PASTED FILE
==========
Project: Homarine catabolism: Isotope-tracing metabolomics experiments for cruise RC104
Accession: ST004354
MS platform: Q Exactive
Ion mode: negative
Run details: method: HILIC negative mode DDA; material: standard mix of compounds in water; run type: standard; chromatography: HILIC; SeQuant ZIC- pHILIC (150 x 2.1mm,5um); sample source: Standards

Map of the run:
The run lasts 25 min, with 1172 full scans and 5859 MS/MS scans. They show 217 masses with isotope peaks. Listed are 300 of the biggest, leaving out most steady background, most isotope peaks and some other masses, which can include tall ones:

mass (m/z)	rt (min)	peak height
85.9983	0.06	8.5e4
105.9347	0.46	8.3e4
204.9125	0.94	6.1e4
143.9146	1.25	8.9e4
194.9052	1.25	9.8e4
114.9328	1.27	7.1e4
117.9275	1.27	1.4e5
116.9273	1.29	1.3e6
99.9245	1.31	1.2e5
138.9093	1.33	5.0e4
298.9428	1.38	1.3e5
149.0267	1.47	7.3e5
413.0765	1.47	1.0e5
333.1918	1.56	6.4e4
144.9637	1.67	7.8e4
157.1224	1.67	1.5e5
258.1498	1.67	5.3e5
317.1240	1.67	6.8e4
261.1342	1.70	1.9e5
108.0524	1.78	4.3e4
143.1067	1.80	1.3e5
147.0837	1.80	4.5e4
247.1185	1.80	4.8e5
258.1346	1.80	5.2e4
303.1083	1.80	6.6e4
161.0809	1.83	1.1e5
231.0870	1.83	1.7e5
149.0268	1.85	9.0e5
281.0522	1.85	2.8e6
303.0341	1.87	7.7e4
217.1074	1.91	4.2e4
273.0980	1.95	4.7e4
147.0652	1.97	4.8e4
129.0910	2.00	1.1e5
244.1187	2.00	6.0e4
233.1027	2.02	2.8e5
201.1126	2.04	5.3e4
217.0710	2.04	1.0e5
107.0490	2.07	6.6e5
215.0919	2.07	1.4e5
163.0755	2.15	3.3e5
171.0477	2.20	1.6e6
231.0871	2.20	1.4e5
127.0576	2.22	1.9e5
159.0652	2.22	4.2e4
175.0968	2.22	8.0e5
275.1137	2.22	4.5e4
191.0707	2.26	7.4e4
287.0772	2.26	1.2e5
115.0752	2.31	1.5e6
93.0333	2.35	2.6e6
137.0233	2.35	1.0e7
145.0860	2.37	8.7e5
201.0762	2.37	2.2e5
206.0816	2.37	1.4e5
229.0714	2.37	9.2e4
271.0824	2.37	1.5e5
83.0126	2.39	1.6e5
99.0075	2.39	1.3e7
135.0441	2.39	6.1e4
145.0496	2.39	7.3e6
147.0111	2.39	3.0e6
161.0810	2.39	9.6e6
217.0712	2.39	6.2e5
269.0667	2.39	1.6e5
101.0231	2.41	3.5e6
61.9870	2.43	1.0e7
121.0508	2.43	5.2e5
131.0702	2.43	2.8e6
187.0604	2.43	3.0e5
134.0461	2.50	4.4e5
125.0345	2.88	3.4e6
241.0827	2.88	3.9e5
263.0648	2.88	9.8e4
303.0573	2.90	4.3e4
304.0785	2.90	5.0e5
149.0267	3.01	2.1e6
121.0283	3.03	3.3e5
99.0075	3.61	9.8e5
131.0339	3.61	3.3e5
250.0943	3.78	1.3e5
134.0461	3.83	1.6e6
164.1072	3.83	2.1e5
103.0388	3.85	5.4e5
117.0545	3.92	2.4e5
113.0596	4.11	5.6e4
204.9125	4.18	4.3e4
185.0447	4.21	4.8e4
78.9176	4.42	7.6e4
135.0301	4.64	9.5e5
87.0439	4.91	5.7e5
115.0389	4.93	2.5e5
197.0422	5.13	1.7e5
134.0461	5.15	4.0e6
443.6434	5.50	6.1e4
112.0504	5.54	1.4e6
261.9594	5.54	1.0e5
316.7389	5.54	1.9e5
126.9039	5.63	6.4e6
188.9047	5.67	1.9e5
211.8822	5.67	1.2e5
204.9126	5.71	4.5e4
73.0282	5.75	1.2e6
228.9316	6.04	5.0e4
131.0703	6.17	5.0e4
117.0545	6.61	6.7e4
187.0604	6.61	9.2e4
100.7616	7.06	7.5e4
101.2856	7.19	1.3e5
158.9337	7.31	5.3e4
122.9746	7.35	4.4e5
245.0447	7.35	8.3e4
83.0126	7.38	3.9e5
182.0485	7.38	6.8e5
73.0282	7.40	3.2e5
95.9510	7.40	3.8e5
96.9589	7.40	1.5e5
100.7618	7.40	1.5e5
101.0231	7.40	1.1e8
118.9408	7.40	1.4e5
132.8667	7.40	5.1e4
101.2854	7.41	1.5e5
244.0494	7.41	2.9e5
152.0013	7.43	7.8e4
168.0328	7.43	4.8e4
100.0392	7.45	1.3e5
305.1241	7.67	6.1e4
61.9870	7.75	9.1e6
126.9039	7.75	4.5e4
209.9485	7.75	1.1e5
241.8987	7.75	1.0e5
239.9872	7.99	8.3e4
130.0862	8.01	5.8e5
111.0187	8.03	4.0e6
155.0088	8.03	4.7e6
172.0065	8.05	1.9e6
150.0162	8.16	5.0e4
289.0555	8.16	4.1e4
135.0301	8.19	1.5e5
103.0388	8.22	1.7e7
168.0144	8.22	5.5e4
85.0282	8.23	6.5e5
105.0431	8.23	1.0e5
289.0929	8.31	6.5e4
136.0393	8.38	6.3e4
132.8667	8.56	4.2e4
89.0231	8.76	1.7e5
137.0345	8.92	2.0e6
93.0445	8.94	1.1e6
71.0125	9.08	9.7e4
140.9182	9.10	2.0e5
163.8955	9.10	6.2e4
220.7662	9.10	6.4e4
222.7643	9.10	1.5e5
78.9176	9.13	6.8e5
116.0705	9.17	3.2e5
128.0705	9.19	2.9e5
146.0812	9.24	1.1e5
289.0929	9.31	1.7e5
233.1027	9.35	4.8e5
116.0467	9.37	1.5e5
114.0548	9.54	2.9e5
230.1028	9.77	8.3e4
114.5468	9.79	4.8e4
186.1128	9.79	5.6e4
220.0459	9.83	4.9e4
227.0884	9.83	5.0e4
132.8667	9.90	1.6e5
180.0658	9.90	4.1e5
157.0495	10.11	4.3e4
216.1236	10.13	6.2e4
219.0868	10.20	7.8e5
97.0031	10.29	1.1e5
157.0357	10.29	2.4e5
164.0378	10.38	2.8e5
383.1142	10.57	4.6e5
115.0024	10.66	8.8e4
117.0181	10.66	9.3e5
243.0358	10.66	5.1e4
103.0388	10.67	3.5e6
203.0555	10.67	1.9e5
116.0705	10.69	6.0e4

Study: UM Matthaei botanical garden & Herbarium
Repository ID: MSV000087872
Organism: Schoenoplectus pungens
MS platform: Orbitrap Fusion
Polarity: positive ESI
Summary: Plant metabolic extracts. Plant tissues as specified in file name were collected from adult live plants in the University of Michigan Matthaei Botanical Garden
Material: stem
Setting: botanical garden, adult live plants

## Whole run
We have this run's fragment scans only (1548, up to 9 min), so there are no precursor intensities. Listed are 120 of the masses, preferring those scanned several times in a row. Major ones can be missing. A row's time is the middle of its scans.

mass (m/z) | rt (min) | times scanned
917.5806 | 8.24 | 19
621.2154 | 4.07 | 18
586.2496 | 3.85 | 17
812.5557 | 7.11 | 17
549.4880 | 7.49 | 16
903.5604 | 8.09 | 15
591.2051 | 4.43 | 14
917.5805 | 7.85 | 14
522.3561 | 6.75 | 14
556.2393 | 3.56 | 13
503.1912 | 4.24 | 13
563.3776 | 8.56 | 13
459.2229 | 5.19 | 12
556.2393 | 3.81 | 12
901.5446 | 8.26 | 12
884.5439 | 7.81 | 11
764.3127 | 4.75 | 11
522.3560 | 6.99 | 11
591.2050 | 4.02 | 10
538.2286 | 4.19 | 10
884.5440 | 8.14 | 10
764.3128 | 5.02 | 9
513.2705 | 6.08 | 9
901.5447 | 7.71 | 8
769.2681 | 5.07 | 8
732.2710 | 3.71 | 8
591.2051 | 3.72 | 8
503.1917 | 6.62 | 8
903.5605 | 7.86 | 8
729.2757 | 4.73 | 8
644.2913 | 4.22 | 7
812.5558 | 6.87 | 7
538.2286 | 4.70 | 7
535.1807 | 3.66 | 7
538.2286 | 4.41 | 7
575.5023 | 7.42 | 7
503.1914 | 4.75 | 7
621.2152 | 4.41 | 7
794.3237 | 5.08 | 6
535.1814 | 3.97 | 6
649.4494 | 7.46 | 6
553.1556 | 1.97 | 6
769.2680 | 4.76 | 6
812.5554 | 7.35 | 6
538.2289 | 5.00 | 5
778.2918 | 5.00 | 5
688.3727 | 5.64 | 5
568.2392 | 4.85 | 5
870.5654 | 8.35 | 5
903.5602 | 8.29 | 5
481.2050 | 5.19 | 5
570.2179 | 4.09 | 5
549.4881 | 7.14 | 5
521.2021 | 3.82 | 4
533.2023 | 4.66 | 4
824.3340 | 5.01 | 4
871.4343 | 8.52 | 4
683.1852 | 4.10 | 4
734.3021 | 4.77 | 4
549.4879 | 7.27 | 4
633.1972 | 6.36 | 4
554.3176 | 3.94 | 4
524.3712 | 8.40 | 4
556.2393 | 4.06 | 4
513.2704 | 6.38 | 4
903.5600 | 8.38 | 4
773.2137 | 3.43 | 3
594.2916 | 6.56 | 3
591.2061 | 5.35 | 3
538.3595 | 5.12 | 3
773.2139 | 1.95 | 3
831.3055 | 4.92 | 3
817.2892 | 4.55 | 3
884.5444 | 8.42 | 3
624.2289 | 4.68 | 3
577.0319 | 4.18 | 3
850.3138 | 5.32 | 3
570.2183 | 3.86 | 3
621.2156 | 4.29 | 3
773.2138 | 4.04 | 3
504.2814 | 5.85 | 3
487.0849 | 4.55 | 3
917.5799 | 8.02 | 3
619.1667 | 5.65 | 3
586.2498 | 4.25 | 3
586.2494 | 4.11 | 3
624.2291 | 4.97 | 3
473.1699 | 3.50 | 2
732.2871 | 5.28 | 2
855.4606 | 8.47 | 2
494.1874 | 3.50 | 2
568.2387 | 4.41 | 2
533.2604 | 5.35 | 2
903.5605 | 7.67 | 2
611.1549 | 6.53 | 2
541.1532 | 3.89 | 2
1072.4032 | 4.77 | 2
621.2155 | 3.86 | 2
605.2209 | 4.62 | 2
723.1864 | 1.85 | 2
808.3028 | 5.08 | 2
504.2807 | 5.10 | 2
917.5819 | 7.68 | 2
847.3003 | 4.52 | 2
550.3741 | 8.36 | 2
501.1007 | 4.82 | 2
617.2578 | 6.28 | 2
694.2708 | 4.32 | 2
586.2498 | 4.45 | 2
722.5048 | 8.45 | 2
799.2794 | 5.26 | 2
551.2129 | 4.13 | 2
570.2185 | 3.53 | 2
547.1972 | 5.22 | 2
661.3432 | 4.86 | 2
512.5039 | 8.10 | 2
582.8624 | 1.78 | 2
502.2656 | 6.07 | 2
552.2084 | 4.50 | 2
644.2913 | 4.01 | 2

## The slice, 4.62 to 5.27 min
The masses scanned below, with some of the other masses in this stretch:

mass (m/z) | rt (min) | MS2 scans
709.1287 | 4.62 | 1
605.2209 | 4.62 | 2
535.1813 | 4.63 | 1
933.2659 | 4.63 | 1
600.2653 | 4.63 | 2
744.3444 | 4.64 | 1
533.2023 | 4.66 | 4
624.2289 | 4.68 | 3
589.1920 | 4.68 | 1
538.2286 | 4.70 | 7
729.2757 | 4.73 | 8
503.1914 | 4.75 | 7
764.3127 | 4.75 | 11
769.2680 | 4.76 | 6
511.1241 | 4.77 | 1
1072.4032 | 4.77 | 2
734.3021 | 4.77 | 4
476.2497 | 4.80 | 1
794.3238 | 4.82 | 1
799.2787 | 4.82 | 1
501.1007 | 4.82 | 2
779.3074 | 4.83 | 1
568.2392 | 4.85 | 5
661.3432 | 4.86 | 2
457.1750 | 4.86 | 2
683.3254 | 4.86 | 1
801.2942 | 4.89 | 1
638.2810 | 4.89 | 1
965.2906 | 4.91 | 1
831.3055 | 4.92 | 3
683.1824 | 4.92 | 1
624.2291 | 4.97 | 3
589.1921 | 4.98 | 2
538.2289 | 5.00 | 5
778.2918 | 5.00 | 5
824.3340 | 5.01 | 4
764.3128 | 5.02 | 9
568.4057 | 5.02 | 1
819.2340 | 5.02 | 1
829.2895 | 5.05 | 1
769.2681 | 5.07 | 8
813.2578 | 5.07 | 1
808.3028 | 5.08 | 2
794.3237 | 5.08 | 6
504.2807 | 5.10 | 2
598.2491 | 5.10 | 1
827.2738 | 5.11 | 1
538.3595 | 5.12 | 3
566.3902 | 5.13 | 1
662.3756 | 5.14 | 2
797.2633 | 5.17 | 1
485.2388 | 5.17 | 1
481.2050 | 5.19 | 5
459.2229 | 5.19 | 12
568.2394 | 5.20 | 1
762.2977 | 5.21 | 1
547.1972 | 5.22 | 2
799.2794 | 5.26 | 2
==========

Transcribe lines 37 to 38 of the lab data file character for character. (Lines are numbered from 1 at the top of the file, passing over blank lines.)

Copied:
281.0522	1.85	2.8e6
303.0341	1.87	7.7e4